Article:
Metropolitan Planning Organization

Montachusett Regional Planning Commission

Metropolitan Statistical Area

Manual of Uniform Traffic Control Devices

Martha's Vineyard Commission

Merrimack Valley Planning Commission

Massachusetts Water Resources Authority

National Association of Regional Councils

New England Association of Regional Councils

Non-Federal Aid

National Historic Preservation Act of 1966 (as amended)

National Highway System

Neighborhood Housing Services program

National Highway Traffic Safety Administration

Northern Middlesex Council of Governments

Nitrogen Oxide

Nantucket Planning and Economic Development Commission

National Pollutant Discharge Elimination System 

National Trust for Historic Preservation

National Transportation Safety Board

Old Colony Planning Council

Overall Condition Index (Pavement)

Open Space and Recreation Plan

Pavement Condition Index

Priority Development Fund

Purchase of Development Rights

Peak Hour Traffic (or Trips)

Payment in Lieu of Taxes

[Metropolitan] Planning Funds

Pavement Management System 

Primary Metropolitan Statistical Area

Pavement Management Users Group

Planner on a Disc

Public Participation Process

Planned Unit Residential Development

Pioneer Valley Regional Brownfields Cleanup Revolving Loan Fund

Pioneer Valley Transit Authority

Quaboag Valley Community Development Corp.

Rental Development Action Loan

Regional Employment Board

Regional Education and Business Alliance

Regional Economic Models, Inc.

Request For Proposal

Request for Qualifications

Request for Response

Regional Greenhouse Gas Initiative

Roadway Inventory Files

Revolving Loan Fund

Regional Planning Agency

Regional Pavement Management System

Regional Transit Authority

Regional Technology Corporation

Regional Transportation Plan

Safe, Accountable, Flexible, Efficient Transportation Equity Act: A Legacy for Users

Small Business Administration

Supplier Diversity Office 

State Implementation Plan (for air quality)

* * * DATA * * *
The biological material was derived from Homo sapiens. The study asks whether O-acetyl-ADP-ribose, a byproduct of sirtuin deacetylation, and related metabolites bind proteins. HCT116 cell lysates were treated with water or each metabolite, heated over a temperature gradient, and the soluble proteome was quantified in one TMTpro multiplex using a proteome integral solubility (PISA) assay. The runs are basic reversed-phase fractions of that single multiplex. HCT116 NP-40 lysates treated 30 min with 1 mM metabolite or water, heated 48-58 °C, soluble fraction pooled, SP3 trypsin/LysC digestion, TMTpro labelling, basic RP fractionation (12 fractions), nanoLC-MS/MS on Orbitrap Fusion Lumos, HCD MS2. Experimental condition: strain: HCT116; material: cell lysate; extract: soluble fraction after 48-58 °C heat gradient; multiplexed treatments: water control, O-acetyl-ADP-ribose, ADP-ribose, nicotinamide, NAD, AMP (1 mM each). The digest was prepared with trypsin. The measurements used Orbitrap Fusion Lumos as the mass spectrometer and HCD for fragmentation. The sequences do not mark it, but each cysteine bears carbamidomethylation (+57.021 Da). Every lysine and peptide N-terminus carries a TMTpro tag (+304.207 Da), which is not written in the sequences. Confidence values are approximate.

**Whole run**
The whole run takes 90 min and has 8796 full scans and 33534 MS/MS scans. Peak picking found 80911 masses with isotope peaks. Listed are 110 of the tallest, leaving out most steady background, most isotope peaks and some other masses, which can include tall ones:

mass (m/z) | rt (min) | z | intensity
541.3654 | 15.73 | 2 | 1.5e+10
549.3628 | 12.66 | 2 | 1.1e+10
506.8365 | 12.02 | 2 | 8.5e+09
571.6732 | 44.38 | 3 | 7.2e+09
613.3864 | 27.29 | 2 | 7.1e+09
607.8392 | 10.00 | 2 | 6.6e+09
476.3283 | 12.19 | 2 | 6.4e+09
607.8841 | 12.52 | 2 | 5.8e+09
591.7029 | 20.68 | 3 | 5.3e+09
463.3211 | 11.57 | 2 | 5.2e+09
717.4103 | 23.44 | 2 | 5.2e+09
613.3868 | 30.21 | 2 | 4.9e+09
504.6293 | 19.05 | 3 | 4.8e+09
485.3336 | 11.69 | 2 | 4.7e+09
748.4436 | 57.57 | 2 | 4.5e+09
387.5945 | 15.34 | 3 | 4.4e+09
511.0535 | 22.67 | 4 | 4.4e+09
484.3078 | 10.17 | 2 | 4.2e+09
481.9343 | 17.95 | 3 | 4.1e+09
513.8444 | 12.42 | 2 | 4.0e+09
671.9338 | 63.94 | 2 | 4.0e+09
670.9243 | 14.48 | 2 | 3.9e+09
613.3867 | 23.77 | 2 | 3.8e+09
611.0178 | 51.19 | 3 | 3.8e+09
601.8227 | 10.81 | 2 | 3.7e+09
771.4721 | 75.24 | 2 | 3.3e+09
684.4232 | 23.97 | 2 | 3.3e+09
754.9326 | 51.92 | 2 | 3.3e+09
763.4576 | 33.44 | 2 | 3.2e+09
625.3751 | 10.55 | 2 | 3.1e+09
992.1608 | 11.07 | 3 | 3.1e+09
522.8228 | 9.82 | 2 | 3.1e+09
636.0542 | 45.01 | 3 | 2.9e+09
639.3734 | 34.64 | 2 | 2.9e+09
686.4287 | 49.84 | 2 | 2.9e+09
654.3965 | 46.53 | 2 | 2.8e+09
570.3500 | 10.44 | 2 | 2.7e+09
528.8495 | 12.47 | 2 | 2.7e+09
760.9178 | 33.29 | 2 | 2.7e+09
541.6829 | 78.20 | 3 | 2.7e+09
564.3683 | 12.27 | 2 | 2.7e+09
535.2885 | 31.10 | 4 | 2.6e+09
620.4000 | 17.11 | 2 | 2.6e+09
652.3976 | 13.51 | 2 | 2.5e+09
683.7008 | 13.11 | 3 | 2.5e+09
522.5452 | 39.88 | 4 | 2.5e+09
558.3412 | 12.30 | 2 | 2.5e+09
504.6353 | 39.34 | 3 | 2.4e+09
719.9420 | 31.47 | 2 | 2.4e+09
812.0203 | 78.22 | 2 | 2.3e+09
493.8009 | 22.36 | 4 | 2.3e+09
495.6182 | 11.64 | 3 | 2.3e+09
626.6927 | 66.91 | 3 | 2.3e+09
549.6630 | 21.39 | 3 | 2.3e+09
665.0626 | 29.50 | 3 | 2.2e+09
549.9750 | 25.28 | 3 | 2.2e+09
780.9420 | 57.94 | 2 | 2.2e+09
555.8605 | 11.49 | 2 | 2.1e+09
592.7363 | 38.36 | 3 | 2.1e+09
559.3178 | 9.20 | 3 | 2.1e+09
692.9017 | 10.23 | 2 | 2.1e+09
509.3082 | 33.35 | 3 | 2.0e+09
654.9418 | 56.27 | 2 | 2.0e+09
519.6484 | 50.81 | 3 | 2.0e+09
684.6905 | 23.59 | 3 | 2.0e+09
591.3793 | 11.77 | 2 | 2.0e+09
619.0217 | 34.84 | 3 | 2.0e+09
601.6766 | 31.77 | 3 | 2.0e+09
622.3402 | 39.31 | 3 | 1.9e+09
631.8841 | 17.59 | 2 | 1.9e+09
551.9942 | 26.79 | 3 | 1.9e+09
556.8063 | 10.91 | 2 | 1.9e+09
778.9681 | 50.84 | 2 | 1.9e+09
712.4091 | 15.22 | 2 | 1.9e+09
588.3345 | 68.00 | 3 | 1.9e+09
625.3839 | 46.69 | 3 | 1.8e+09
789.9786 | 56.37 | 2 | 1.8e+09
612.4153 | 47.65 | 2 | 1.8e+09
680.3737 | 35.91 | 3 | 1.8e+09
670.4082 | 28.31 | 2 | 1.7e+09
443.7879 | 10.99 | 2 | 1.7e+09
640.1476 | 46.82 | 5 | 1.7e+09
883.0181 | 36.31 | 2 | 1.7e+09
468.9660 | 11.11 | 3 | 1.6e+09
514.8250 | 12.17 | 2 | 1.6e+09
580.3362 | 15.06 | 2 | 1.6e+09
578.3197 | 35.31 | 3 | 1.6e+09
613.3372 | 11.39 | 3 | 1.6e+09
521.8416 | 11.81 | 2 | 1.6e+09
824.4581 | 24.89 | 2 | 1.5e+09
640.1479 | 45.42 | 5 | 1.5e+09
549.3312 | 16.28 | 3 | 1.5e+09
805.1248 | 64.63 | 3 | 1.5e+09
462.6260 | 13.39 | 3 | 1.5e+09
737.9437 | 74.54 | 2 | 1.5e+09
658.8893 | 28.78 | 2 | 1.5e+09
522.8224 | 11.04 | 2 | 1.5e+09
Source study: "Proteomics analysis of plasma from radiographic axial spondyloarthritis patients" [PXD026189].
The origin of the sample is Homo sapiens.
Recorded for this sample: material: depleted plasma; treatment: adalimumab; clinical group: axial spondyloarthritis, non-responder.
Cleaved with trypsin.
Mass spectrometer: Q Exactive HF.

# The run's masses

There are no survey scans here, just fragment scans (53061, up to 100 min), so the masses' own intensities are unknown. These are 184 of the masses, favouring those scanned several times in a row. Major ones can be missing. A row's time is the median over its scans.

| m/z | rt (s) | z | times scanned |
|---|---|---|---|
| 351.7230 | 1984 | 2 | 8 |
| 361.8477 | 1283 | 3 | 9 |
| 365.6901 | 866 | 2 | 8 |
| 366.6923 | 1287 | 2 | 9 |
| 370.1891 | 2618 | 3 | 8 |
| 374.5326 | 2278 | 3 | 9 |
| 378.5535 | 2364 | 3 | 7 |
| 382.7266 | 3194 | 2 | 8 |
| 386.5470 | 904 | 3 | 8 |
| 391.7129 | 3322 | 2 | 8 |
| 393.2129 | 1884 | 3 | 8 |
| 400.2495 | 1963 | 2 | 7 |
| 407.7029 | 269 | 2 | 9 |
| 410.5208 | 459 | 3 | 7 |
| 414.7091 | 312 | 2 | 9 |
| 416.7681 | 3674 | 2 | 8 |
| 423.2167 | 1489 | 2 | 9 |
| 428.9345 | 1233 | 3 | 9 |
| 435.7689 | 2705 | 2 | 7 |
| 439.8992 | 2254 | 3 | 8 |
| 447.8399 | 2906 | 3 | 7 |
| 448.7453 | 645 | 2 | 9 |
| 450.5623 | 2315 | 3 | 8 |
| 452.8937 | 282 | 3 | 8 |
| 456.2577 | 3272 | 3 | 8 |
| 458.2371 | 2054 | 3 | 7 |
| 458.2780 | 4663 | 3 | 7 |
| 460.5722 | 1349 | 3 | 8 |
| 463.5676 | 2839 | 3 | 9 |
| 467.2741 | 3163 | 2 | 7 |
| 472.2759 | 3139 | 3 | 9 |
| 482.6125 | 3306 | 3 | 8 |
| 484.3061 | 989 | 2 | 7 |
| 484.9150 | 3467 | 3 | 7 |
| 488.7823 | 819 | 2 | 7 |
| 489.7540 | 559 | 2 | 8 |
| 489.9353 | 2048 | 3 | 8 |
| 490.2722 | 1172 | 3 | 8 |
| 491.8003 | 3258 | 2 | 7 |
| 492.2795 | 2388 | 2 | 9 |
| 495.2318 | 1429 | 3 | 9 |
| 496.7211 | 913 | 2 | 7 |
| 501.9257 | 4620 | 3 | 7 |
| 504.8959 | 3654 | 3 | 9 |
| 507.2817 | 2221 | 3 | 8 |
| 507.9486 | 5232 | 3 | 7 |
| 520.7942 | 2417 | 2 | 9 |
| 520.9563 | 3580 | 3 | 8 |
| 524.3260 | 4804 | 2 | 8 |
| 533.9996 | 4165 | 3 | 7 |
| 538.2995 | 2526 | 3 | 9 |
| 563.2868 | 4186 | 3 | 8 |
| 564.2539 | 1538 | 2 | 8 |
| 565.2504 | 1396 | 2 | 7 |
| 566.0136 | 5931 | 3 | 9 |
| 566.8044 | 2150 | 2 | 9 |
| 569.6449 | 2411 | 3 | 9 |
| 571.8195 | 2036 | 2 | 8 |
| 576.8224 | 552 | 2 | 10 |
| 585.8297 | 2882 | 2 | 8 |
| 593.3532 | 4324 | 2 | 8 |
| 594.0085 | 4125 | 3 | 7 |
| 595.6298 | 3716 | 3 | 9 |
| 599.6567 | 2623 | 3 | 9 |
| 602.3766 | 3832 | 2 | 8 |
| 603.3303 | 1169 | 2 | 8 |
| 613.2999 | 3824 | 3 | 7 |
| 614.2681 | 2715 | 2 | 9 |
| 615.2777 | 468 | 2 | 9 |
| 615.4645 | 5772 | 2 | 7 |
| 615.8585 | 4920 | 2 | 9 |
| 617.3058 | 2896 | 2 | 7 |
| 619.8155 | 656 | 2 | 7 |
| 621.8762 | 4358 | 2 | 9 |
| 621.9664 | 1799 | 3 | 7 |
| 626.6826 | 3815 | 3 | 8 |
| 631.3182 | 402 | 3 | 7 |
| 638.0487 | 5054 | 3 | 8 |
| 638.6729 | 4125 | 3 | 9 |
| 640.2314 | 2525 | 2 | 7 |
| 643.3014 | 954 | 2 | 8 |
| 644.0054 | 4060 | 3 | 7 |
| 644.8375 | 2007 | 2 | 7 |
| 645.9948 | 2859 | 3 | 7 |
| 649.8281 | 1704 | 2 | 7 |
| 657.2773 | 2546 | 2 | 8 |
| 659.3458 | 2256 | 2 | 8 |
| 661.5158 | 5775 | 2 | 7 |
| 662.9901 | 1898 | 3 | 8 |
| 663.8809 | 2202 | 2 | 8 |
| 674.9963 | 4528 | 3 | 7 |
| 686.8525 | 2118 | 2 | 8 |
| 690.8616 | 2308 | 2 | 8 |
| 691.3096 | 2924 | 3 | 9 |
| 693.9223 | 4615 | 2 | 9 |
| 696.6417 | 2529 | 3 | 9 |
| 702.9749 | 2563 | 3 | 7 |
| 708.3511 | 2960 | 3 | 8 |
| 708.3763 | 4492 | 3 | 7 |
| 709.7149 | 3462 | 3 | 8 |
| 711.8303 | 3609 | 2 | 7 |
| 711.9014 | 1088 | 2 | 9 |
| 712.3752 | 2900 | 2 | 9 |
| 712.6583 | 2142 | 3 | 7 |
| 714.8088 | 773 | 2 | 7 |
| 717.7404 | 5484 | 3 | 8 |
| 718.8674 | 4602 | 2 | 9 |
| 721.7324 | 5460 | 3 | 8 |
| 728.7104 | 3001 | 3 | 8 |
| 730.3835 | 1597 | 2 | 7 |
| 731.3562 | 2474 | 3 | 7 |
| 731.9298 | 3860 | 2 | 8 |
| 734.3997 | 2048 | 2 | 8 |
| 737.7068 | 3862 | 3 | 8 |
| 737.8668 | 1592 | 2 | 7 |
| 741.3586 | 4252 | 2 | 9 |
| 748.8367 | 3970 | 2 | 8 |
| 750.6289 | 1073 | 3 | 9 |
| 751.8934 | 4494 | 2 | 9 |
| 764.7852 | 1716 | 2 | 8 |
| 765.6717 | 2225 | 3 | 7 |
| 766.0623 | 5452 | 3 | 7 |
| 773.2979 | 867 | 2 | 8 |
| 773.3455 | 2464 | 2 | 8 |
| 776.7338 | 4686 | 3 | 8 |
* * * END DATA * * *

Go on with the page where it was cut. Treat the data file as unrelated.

Sustainable Knowledge Corridor

Single Occupancy Vehicle

Special Permit

Special Permit Planning

Site Plan Review

Statewide Planning and Research Funds

Single Room Occupancy

Southeastern Regional Planning and Economic Development District

Springfield Technical Community College

Statewide Transportation Improvement Program

Surface Transportation Program

Targeted Brownfields Assessment

Transportation and Community System Preservation [Pilot Program]

Transportation Demand Management

Transfer of Development Rights

Transportation Equity Act for the 21st Century

Tax Increment Financing

Transportation Improvement Program

The Literacy Project

Turning Movement Count

Traditional Neighborhood District

Transit Oriented Design (or Development)

Transportation Research Board

Trip Reduction Ordinance

Transportation Systems Management

Urban Growth Boundary

Urban Land Institute

University of Massachusetts

University of Massachusetts Donahue Institute

Unified Planning Work Program

Urban Revitalization Development Grant

U.S. Department of Agriculture

U.S. Department of the Interior

U.S. Forest Service

U.S. Fish and Wildlife Service

U.S. Geological Survey

U.S. Public Land Survey

Underground Storage Tanks

Vehicle Miles Traveled

Volatile Organic Compound

Vehicle Occupancy Rate

Ware Adult Learning Center

Weatherization Assistance Program

Women-owned Business Enterprises

Wellhead Protection Area

Western New England University

Water Quality Management Plan

Westfield River Watershed Association

Westfield River Wild & Scenic Advisory Committee

Water Supply Protection [District]

Westfield State University

Zoning Board of Adjustment (or Appeals)

Associated Communities: 

South Hadley

Associated Project: 

ValleyBike Share